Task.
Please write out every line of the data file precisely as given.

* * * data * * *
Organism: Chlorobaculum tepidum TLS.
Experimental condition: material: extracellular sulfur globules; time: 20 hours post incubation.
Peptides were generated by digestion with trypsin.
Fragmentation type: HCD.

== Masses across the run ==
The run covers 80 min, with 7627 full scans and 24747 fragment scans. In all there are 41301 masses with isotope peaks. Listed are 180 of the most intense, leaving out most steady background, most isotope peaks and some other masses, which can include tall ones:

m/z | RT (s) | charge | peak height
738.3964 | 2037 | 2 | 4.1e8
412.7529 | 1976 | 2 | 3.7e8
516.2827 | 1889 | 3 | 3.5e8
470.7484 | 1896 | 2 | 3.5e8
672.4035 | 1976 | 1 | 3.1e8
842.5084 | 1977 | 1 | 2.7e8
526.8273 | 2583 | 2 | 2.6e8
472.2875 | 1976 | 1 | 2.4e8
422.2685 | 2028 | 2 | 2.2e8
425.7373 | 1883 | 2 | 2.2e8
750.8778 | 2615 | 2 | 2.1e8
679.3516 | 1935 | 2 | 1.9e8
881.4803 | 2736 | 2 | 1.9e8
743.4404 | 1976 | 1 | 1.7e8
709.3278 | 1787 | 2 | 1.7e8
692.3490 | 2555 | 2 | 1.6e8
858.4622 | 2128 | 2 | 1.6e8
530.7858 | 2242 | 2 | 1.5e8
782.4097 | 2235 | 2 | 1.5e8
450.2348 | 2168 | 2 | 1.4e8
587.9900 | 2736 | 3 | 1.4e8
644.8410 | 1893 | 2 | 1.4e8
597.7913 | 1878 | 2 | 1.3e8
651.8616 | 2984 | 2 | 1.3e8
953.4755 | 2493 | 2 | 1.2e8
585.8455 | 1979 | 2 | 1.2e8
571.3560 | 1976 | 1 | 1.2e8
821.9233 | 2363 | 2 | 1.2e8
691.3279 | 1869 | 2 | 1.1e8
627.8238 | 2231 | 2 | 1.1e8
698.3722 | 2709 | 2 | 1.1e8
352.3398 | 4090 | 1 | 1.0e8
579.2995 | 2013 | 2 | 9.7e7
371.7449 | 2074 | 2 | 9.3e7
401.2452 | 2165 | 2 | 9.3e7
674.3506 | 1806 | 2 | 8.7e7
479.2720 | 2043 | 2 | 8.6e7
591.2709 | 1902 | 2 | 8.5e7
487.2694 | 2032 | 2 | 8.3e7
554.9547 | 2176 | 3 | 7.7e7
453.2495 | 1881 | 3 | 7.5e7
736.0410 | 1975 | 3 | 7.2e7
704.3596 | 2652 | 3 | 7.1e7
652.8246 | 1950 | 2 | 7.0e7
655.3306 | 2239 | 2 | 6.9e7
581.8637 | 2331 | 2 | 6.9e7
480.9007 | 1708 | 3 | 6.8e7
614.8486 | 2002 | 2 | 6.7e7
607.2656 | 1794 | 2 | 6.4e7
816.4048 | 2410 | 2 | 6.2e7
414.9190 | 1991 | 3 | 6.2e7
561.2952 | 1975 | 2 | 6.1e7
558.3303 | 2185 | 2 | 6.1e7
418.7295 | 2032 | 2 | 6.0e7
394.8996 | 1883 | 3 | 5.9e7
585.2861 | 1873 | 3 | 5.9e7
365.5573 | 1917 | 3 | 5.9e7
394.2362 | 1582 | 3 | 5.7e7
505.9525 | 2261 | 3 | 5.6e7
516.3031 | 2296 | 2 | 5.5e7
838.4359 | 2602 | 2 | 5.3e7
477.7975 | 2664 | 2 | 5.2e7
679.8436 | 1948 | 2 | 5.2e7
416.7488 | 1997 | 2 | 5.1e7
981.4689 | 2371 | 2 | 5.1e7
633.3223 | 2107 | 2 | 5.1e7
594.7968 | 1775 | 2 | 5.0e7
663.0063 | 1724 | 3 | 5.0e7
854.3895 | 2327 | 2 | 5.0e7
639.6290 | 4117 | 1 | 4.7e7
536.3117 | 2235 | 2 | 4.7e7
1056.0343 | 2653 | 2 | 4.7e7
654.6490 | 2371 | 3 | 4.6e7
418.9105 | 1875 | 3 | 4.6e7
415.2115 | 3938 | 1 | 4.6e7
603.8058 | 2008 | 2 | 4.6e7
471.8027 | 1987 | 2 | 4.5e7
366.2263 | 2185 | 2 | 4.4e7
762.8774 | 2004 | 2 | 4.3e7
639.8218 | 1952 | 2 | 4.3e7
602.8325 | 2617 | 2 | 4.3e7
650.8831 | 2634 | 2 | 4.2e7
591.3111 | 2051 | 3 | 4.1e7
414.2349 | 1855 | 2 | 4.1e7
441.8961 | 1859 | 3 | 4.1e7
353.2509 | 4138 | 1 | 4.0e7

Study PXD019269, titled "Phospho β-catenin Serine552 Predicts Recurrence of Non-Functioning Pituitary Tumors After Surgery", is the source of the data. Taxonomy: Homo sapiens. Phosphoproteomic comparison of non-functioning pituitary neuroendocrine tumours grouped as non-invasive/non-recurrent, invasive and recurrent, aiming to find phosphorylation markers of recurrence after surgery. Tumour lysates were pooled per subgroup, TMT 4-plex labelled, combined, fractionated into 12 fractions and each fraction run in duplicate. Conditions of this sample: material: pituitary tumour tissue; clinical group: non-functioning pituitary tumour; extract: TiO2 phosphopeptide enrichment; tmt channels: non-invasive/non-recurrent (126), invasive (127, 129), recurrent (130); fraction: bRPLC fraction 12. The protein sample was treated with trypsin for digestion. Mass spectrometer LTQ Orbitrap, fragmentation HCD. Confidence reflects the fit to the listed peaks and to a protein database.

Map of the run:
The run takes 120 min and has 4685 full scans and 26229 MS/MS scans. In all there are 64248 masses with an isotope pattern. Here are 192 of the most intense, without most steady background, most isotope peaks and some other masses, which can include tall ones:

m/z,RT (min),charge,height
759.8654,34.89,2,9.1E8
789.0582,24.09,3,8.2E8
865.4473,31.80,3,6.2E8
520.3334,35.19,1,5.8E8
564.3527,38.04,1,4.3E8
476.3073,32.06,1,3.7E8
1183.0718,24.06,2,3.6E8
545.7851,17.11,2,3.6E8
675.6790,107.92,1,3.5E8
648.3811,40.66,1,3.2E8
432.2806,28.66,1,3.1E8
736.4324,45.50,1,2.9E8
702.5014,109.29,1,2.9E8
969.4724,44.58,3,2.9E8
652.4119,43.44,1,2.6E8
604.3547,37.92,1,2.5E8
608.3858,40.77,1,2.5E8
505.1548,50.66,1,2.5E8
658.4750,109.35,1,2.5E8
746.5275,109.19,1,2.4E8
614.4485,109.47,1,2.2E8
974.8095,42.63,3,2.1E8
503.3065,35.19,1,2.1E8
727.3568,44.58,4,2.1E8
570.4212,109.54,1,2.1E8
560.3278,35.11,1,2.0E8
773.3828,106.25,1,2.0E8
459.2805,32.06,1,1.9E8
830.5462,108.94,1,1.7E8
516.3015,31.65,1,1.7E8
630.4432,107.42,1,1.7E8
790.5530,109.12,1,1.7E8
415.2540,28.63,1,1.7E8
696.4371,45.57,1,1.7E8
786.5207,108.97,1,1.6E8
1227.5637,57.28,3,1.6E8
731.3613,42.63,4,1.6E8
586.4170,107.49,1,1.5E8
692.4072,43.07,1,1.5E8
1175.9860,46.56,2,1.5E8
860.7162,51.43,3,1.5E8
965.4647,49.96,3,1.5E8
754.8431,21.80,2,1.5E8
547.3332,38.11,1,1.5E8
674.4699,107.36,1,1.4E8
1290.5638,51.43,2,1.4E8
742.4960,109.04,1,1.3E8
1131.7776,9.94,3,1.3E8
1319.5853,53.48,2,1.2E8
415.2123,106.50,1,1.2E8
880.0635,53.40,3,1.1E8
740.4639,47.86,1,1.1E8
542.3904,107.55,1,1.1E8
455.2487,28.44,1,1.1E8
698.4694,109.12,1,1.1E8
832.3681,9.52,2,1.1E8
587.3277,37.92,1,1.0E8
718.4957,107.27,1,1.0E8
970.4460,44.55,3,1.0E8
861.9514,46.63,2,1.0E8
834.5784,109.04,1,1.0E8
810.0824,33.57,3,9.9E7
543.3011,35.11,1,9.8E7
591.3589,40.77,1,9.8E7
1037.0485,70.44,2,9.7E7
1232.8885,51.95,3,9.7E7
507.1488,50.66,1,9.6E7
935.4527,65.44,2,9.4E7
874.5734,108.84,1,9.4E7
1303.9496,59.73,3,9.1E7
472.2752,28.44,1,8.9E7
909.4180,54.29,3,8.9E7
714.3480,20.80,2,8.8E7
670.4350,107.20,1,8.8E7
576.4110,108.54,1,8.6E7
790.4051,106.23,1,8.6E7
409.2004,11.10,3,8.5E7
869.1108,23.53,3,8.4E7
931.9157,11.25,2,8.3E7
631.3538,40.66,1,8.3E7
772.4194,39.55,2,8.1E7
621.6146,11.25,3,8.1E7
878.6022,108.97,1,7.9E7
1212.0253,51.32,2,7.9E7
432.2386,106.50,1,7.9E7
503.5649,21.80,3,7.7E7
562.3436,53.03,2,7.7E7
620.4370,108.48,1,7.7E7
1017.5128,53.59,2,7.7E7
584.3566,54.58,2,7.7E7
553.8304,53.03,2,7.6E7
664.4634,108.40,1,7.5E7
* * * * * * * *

Organism: Chlorobaculum tepidum TLS.
Experimental condition: material: extracellular sulfur globules; time: 20 hours post incubation.
Peptides were generated by digestion with trypsin.
Fragmentation type: HCD.

== Masses across the run ==
The run covers 80 min, with 7627 full scans and 24747 fragment scans. In all there are 41301 masses with isotope peaks. Listed are 180 of the most intense, leaving out most steady background, most isotope peaks and some other masses, which can include tall ones:

m/z | RT (s) | charge | peak height
738.3964 | 2037 | 2 | 4.1e8
412.7529 | 1976 | 2 | 3.7e8
516.2827 | 1889 | 3 | 3.5e8
470.7484 | 1896 | 2 | 3.5e8
672.4035 | 1976 | 1 | 3.1e8
842.5084 | 1977 | 1 | 2.7e8
526.8273 | 2583 | 2 | 2.6e8
472.2875 | 1976 | 1 | 2.4e8
422.2685 | 2028 | 2 | 2.2e8
425.7373 | 1883 | 2 | 2.2e8
750.8778 | 2615 | 2 | 2.1e8
679.3516 | 1935 | 2 | 1.9e8
881.4803 | 2736 | 2 | 1.9e8
743.4404 | 1976 | 1 | 1.7e8
709.3278 | 1787 | 2 | 1.7e8
692.3490 | 2555 | 2 | 1.6e8
858.4622 | 2128 | 2 | 1.6e8
530.7858 | 2242 | 2 | 1.5e8
782.4097 | 2235 | 2 | 1.5e8
450.2348 | 2168 | 2 | 1.4e8
587.9900 | 2736 | 3 | 1.4e8
644.8410 | 1893 | 2 | 1.4e8
597.7913 | 1878 | 2 | 1.3e8
651.8616 | 2984 | 2 | 1.3e8
953.4755 | 2493 | 2 | 1.2e8
585.8455 | 1979 | 2 | 1.2e8
571.3560 | 1976 | 1 | 1.2e8
821.9233 | 2363 | 2 | 1.2e8
691.3279 | 1869 | 2 | 1.1e8
627.8238 | 2231 | 2 | 1.1e8
698.3722 | 2709 | 2 | 1.1e8
352.3398 | 4090 | 1 | 1.0e8
579.2995 | 2013 | 2 | 9.7e7
371.7449 | 2074 | 2 | 9.3e7
401.2452 | 2165 | 2 | 9.3e7
674.3506 | 1806 | 2 | 8.7e7
479.2720 | 2043 | 2 | 8.6e7
591.2709 | 1902 | 2 | 8.5e7
487.2694 | 2032 | 2 | 8.3e7
554.9547 | 2176 | 3 | 7.7e7
453.2495 | 1881 | 3 | 7.5e7
736.0410 | 1975 | 3 | 7.2e7
704.3596 | 2652 | 3 | 7.1e7
652.8246 | 1950 | 2 | 7.0e7
655.3306 | 2239 | 2 | 6.9e7
581.8637 | 2331 | 2 | 6.9e7
480.9007 | 1708 | 3 | 6.8e7
614.8486 | 2002 | 2 | 6.7e7
607.2656 | 1794 | 2 | 6.4e7
816.4048 | 2410 | 2 | 6.2e7
414.9190 | 1991 | 3 | 6.2e7
561.2952 | 1975 | 2 | 6.1e7
558.3303 | 2185 | 2 | 6.1e7
418.7295 | 2032 | 2 | 6.0e7
394.8996 | 1883 | 3 | 5.9e7
585.2861 | 1873 | 3 | 5.9e7
365.5573 | 1917 | 3 | 5.9e7
394.2362 | 1582 | 3 | 5.7e7
505.9525 | 2261 | 3 | 5.6e7
516.3031 | 2296 | 2 | 5.5e7
838.4359 | 2602 | 2 | 5.3e7
477.7975 | 2664 | 2 | 5.2e7
679.8436 | 1948 | 2 | 5.2e7
416.7488 | 1997 | 2 | 5.1e7
981.4689 | 2371 | 2 | 5.1e7
633.3223 | 2107 | 2 | 5.1e7
594.7968 | 1775 | 2 | 5.0e7
663.0063 | 1724 | 3 | 5.0e7
854.3895 | 2327 | 2 | 5.0e7
639.6290 | 4117 | 1 | 4.7e7
536.3117 | 2235 | 2 | 4.7e7
1056.0343 | 2653 | 2 | 4.7e7
654.6490 | 2371 | 3 | 4.6e7
418.9105 | 1875 | 3 | 4.6e7
415.2115 | 3938 | 1 | 4.6e7
603.8058 | 2008 | 2 | 4.6e7
471.8027 | 1987 | 2 | 4.5e7
366.2263 | 2185 | 2 | 4.4e7
762.8774 | 2004 | 2 | 4.3e7
639.8218 | 1952 | 2 | 4.3e7
602.8325 | 2617 | 2 | 4.3e7
650.8831 | 2634 | 2 | 4.2e7
591.3111 | 2051 | 3 | 4.1e7
414.2349 | 1855 | 2 | 4.1e7
441.8961 | 1859 | 3 | 4.1e7
353.2509 | 4138 | 1 | 4.0e7

Study PXD019269, titled "Phospho β-catenin Serine552 Predicts Recurrence of Non-Functioning Pituitary Tumors After Surgery", is the source of the data. Taxonomy: Homo sapiens. Phosphoproteomic comparison of non-functioning pituitary neuroendocrine tumours grouped as non-invasive/non-recurrent, invasive and recurrent, aiming to find phosphorylation markers of recurrence after surgery. Tumour lysates were pooled per subgroup, TMT 4-plex labelled, combined, fractionated into 12 fractions and each fraction run in duplicate. Conditions of this sample: material: pituitary tumour tissue; clinical group: non-functioning pituitary tumour; extract: TiO2 phosphopeptide enrichment; tmt channels: non-invasive/non-recurrent (126), invasive (127, 129), recurrent (130); fraction: bRPLC fraction 12. The protein sample was treated with trypsin for digestion. Mass spectrometer LTQ Orbitrap, fragmentation HCD. Confidence reflects the fit to the listed peaks and to a protein database.

Map of the run:
The run takes 120 min and has 4685 full scans and 26229 MS/MS scans. In all there are 64248 masses with an isotope pattern. Here are 192 of the most intense, without most steady background, most isotope peaks and some other masses, which can include tall ones:

m/z,RT (min),charge,height
759.8654,34.89,2,9.1E8
789.0582,24.09,3,8.2E8
865.4473,31.80,3,6.2E8
520.3334,35.19,1,5.8E8
564.3527,38.04,1,4.3E8
476.3073,32.06,1,3.7E8
1183.0718,24.06,2,3.6E8
545.7851,17.11,2,3.6E8
675.6790,107.92,1,3.5E8
648.3811,40.66,1,3.2E8
432.2806,28.66,1,3.1E8
736.4324,45.50,1,2.9E8
702.5014,109.29,1,2.9E8
969.4724,44.58,3,2.9E8
652.4119,43.44,1,2.6E8
604.3547,37.92,1,2.5E8
608.3858,40.77,1,2.5E8
505.1548,50.66,1,2.5E8
658.4750,109.35,1,2.5E8
746.5275,109.19,1,2.4E8
614.4485,109.47,1,2.2E8
974.8095,42.63,3,2.1E8
503.3065,35.19,1,2.1E8
727.3568,44.58,4,2.1E8
570.4212,109.54,1,2.1E8
560.3278,35.11,1,2.0E8
773.3828,106.25,1,2.0E8
459.2805,32.06,1,1.9E8
830.5462,108.94,1,1.7E8
516.3015,31.65,1,1.7E8
630.4432,107.42,1,1.7E8
790.5530,109.12,1,1.7E8
415.2540,28.63,1,1.7E8
696.4371,45.57,1,1.7E8
786.5207,108.97,1,1.6E8
1227.5637,57.28,3,1.6E8
731.3613,42.63,4,1.6E8
586.4170,107.49,1,1.5E8
692.4072,43.07,1,1.5E8
1175.9860,46.56,2,1.5E8
860.7162,51.43,3,1.5E8
965.4647,49.96,3,1.5E8
754.8431,21.80,2,1.5E8
547.3332,38.11,1,1.5E8
674.4699,107.36,1,1.4E8
1290.5638,51.43,2,1.4E8
742.4960,109.04,1,1.3E8
1131.7776,9.94,3,1.3E8
1319.5853,53.48,2,1.2E8
415.2123,106.50,1,1.2E8
880.0635,53.40,3,1.1E8
740.4639,47.86,1,1.1E8
542.3904,107.55,1,1.1E8
455.2487,28.44,1,1.1E8
698.4694,109.12,1,1.1E8
832.3681,9.52,2,1.1E8
587.3277,37.92,1,1.0E8
718.4957,107.27,1,1.0E8
970.4460,44.55,3,1.0E8
861.9514,46.63,2,1.0E8
834.5784,109.04,1,1.0E8
810.0824,33.57,3,9.9E7
543.3011,35.11,1,9.8E7
591.3589,40.77,1,9.8E7
1037.0485,70.44,2,9.7E7
1232.8885,51.95,3,9.7E7
507.1488,50.66,1,9.6E7
935.4527,65.44,2,9.4E7
874.5734,108.84,1,9.4E7
1303.9496,59.73,3,9.1E7
472.2752,28.44,1,8.9E7
909.4180,54.29,3,8.9E7
714.3480,20.80,2,8.8E7
670.4350,107.20,1,8.8E7
576.4110,108.54,1,8.6E7
790.4051,106.23,1,8.6E7
409.2004,11.10,3,8.5E7
869.1108,23.53,3,8.4E7
931.9157,11.25,2,8.3E7
631.3538,40.66,1,8.3E7
772.4194,39.55,2,8.1E7
621.6146,11.25,3,8.1E7
878.6022,108.97,1,7.9E7
1212.0253,51.32,2,7.9E7
432.2386,106.50,1,7.9E7
503.5649,21.80,3,7.7E7
562.3436,53.03,2,7.7E7
620.4370,108.48,1,7.7E7
1017.5128,53.59,2,7.7E7
584.3566,54.58,2,7.7E7
553.8304,53.03,2,7.6E7
664.4634,108.40,1,7.5E7